Scatter plots with regression lines of %BF obtained from BIA against those estimated from the skinfold equations of (a) Durnin and Rahaman6, (b) Slaughter et al.5 (c) Watanabe et al.7 and (d) Wickramasinghe8

With regard to %BF, approximately 4.4% and 5.3% of individuals were either over- or underpredicted, respectively, compared with those obtained from BIA beyond the lower and upper LOA using the equations of Watanabe et al.7 and Wickramasinghe8, respectively. Moreover, the two equations had a tendency to underestimate %BF in individuals with higher %BF.

DISCUSSION

The present study evaluated the applicability of the available skinfold equations of Durnin and Rahaman6, Slaughter et al.5, Watanabe et al.7 and Wickramasinghe8 in predicting %BF among Indonesian children aged 12-15 years and compared with %BF obtained from BIA. All the selected equations were highly correlated with %BF obtained from BIA and within the acceptable LOA. Among others, the skinfold equation of Slaughter et al.5 showed the most applicability in predicting %BF in our sample population.

Concerning the nature of the equations, present study cross-validated several skinfold equations developed from various races/ethnicities; several were gender-specific and discerned age or maturation level. Durnin and Rahaman6 proposed an equation predicting %BF from body density measured with underwater weighing (UWW) and the subsequent %BF by Siri6. No specific race/ethnicity was reported in the equations but they differentiated between boys and girls as well as adult men and women of a European population. The equation of Watanabe et al.7 was a gender-specific formula developed from Japanese children aged 12-15 years using body density determined by underwater weighing (UWW) as a criterion method. Wickramasinghe et al.8 used Sri Lankan children aged 5-15 years using the deuterium isotope dilution method to propose a non-specific age and gender equation. The equation of Slaughter et al.5 was the only equation among the selected ones that applied the multi-compartment approach of body composition assessment. The equation was developed in black and white populations using %BF obtained from several criterion methods, i.e., body density from UWW, total body water (TBW) assessed with deuterium isotope dilution and bone mineral density using photon absorptiometry.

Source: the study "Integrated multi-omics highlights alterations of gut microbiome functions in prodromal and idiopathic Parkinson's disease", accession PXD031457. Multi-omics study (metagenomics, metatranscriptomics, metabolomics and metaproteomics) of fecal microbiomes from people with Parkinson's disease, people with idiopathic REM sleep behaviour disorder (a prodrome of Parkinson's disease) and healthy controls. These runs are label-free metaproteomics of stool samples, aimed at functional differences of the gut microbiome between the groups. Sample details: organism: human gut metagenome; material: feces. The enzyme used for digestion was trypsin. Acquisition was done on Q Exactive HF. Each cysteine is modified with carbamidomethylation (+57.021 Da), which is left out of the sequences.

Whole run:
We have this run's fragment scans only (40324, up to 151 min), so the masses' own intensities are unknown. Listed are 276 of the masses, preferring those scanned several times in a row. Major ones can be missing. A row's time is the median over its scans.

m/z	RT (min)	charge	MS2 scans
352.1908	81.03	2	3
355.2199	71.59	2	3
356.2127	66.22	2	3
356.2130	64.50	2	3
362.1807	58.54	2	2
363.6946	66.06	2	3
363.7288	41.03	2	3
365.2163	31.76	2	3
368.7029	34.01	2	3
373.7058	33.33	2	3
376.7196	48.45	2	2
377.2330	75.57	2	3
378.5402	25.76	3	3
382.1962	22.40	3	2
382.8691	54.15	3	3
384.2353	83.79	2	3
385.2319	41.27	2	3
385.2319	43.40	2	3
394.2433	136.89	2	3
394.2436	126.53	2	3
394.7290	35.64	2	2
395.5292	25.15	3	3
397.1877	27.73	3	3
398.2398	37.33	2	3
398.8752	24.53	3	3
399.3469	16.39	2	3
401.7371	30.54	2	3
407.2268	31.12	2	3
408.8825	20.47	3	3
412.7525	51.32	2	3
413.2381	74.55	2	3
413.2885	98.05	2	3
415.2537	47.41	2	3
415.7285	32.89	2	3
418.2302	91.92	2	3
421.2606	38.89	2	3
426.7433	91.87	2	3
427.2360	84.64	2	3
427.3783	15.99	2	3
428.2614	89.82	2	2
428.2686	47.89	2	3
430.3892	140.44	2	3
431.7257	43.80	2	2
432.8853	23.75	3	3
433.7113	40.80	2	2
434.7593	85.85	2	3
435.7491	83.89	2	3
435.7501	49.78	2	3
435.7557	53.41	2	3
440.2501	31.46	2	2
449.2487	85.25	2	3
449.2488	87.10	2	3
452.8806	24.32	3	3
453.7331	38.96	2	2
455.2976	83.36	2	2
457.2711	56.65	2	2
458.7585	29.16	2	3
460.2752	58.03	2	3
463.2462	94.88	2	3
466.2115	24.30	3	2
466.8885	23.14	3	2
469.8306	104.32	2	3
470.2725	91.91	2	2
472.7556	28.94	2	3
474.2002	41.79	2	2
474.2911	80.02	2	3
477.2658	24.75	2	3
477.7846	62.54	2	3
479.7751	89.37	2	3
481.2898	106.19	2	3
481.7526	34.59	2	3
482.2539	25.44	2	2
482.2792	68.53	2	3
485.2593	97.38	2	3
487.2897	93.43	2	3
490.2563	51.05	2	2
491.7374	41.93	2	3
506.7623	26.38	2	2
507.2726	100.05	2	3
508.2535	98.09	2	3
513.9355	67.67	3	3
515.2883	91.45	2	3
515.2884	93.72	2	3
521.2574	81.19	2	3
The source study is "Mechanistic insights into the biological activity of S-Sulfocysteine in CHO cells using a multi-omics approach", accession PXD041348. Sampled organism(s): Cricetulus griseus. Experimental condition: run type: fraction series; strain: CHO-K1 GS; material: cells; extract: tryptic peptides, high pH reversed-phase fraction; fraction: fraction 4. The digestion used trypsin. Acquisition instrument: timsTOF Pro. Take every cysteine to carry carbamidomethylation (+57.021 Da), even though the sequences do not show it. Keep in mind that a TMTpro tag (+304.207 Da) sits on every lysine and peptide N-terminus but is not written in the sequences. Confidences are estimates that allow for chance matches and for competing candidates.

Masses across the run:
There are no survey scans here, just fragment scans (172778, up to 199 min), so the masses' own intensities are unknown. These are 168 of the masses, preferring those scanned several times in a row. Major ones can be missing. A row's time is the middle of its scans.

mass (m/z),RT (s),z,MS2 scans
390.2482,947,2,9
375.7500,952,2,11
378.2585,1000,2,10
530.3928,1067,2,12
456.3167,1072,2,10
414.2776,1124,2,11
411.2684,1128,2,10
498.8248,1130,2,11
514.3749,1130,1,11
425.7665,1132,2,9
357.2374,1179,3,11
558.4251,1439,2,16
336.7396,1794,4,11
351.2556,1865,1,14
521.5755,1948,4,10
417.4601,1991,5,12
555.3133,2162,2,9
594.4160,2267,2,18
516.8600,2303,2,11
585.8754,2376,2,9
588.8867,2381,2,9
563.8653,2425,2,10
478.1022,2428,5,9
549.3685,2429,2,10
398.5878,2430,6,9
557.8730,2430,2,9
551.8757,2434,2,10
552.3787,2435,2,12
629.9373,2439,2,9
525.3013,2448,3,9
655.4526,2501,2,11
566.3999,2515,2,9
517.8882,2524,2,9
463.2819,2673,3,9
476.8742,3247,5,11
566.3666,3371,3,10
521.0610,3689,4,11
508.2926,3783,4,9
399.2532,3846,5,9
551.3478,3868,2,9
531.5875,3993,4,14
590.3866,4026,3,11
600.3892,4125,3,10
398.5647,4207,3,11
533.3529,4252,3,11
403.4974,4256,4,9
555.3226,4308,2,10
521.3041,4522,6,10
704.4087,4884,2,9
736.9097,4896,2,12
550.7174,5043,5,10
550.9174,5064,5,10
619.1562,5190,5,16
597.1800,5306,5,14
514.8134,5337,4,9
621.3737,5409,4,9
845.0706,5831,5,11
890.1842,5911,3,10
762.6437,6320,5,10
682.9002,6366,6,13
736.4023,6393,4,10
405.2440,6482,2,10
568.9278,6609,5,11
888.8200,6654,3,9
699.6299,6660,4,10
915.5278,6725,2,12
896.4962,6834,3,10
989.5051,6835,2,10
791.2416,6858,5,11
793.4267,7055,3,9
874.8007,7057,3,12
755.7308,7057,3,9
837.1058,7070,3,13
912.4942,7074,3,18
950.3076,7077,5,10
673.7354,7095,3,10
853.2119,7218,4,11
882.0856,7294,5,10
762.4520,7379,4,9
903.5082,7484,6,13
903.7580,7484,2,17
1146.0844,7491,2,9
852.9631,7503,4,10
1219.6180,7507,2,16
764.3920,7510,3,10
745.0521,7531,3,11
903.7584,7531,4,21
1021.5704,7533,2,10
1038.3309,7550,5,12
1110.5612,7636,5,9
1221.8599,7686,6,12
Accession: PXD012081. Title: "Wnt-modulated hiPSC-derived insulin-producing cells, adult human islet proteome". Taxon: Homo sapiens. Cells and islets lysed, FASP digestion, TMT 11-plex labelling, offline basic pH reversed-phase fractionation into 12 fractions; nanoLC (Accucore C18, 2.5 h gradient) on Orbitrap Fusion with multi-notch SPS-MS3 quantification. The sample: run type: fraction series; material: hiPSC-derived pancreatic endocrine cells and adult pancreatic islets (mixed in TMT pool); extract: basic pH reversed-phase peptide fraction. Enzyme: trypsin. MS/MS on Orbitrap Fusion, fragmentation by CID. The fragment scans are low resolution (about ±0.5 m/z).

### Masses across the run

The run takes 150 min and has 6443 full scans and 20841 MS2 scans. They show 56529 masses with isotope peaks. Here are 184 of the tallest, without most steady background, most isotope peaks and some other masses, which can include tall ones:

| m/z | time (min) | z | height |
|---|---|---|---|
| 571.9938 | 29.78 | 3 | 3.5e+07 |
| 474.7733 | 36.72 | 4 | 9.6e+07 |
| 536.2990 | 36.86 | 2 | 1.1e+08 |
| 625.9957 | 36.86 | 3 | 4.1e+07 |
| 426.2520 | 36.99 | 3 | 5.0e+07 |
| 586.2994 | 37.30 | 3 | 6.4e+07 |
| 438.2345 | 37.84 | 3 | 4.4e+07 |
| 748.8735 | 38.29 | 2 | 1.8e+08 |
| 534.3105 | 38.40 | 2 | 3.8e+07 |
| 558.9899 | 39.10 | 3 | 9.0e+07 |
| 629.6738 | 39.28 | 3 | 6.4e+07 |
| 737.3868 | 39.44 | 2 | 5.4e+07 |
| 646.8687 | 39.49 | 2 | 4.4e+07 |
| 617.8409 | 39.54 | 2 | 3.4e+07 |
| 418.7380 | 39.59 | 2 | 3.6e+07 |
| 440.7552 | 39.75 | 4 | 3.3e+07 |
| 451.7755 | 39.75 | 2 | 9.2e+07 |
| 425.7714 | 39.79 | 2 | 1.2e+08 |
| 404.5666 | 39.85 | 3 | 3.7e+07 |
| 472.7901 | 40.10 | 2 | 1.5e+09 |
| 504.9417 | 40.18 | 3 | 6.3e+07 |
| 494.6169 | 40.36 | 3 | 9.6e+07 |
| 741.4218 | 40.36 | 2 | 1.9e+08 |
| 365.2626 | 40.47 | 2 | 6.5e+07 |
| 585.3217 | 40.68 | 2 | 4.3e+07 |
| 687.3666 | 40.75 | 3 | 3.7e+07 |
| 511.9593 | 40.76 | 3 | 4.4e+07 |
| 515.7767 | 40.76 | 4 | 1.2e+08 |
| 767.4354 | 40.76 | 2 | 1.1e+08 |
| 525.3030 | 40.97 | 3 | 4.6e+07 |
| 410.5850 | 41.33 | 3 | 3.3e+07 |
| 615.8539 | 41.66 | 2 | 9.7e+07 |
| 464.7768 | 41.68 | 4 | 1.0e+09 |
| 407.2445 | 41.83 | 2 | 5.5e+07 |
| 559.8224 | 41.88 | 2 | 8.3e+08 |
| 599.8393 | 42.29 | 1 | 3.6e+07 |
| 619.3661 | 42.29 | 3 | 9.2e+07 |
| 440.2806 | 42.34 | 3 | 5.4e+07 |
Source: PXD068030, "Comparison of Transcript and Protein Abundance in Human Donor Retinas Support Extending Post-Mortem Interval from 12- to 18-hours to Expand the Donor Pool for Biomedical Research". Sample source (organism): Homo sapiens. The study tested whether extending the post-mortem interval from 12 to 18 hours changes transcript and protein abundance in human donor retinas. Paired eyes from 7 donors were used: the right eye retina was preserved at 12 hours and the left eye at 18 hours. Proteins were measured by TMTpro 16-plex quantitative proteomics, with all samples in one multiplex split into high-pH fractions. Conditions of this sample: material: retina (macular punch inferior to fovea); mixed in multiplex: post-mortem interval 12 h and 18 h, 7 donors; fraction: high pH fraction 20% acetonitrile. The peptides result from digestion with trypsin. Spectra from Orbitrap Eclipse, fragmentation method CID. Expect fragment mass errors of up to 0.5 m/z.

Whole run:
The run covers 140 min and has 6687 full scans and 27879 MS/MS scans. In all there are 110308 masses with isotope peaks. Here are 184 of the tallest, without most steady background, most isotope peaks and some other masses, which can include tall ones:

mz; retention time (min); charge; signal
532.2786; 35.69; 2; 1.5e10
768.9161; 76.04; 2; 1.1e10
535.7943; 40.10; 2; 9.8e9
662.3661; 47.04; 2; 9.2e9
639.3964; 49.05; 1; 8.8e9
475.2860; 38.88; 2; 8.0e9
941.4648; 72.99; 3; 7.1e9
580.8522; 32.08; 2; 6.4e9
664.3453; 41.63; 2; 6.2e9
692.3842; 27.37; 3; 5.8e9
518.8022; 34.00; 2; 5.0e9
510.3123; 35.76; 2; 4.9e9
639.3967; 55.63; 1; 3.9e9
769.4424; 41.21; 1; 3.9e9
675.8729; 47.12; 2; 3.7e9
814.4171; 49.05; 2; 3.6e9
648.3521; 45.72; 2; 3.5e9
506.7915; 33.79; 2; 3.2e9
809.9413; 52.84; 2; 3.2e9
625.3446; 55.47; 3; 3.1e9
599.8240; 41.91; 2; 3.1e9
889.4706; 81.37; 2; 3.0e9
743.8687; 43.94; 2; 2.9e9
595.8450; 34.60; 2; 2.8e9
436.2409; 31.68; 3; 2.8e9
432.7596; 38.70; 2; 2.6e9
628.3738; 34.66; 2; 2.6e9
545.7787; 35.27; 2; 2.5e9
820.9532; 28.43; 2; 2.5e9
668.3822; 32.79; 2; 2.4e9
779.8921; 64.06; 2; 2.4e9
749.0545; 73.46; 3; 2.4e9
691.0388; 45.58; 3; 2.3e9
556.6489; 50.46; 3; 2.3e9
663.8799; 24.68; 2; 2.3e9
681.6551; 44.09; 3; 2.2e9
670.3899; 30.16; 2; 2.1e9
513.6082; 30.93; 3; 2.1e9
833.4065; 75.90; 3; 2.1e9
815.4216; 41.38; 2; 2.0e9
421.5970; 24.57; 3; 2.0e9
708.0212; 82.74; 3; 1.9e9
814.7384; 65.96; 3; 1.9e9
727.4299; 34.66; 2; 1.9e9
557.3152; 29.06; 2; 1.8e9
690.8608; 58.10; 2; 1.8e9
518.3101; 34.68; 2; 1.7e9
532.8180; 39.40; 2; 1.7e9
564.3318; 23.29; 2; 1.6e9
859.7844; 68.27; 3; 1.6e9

All skinfold equations cross-validated in our samples were within the acceptable range of mean difference limits (94.7-97.5%) and highly correlated (r = 0.85-0.87) with %BF obtained from BIA as the reference.

Fig. 2(a-d):
The Bland and Altman plots of difference between %BF obtained from BIA and skinfold equations of (a) Durnin and Rahaman6, (b) Slaughter et al.5, (c) Watanabe et al.7 and (d) Wickramasinghe8, U: 95% CI upper limit, M: mean difference, L: 95% CI lower limit; mean difference: %BF BIA-%BF skinfold equation; Avg: Average of %BF from BIA and skinfold equation

Nonetheless, several equations seemed to overestimate or underestimate %BF in the boys and girls of our samples. Although both the equations of Watanabe et al.7 and Wickramasinghe8 were developed from Asian populations similar to our sample population, they produced a relatively high bias of estimated %BF. The equation of Wickramasinghe8 was found to produce the most significant bias, which overestimated %BF by approximately 8 and 10 units in boys and girls, respectively, than the reference, while the equation of Watanabe et al.7 seemed to underestimate %BF in both boys and girls by approximately 2 and 4 units, respectively.

As race/ethnicity is associated with body fat in children, prediction equations should be race/ethnicity-specific. However, even with skinfold equations developed using population with racial compositions similar to that in our sample, the results were not supported. It is probable that other factors may account for this difference, e.g., living environment8. It has been reported that there was a significant difference in %BF among Sri Lankan children living in their country of origin and Australia, while no difference was found between those living in Australia and children of Caucasian origin in Australia8.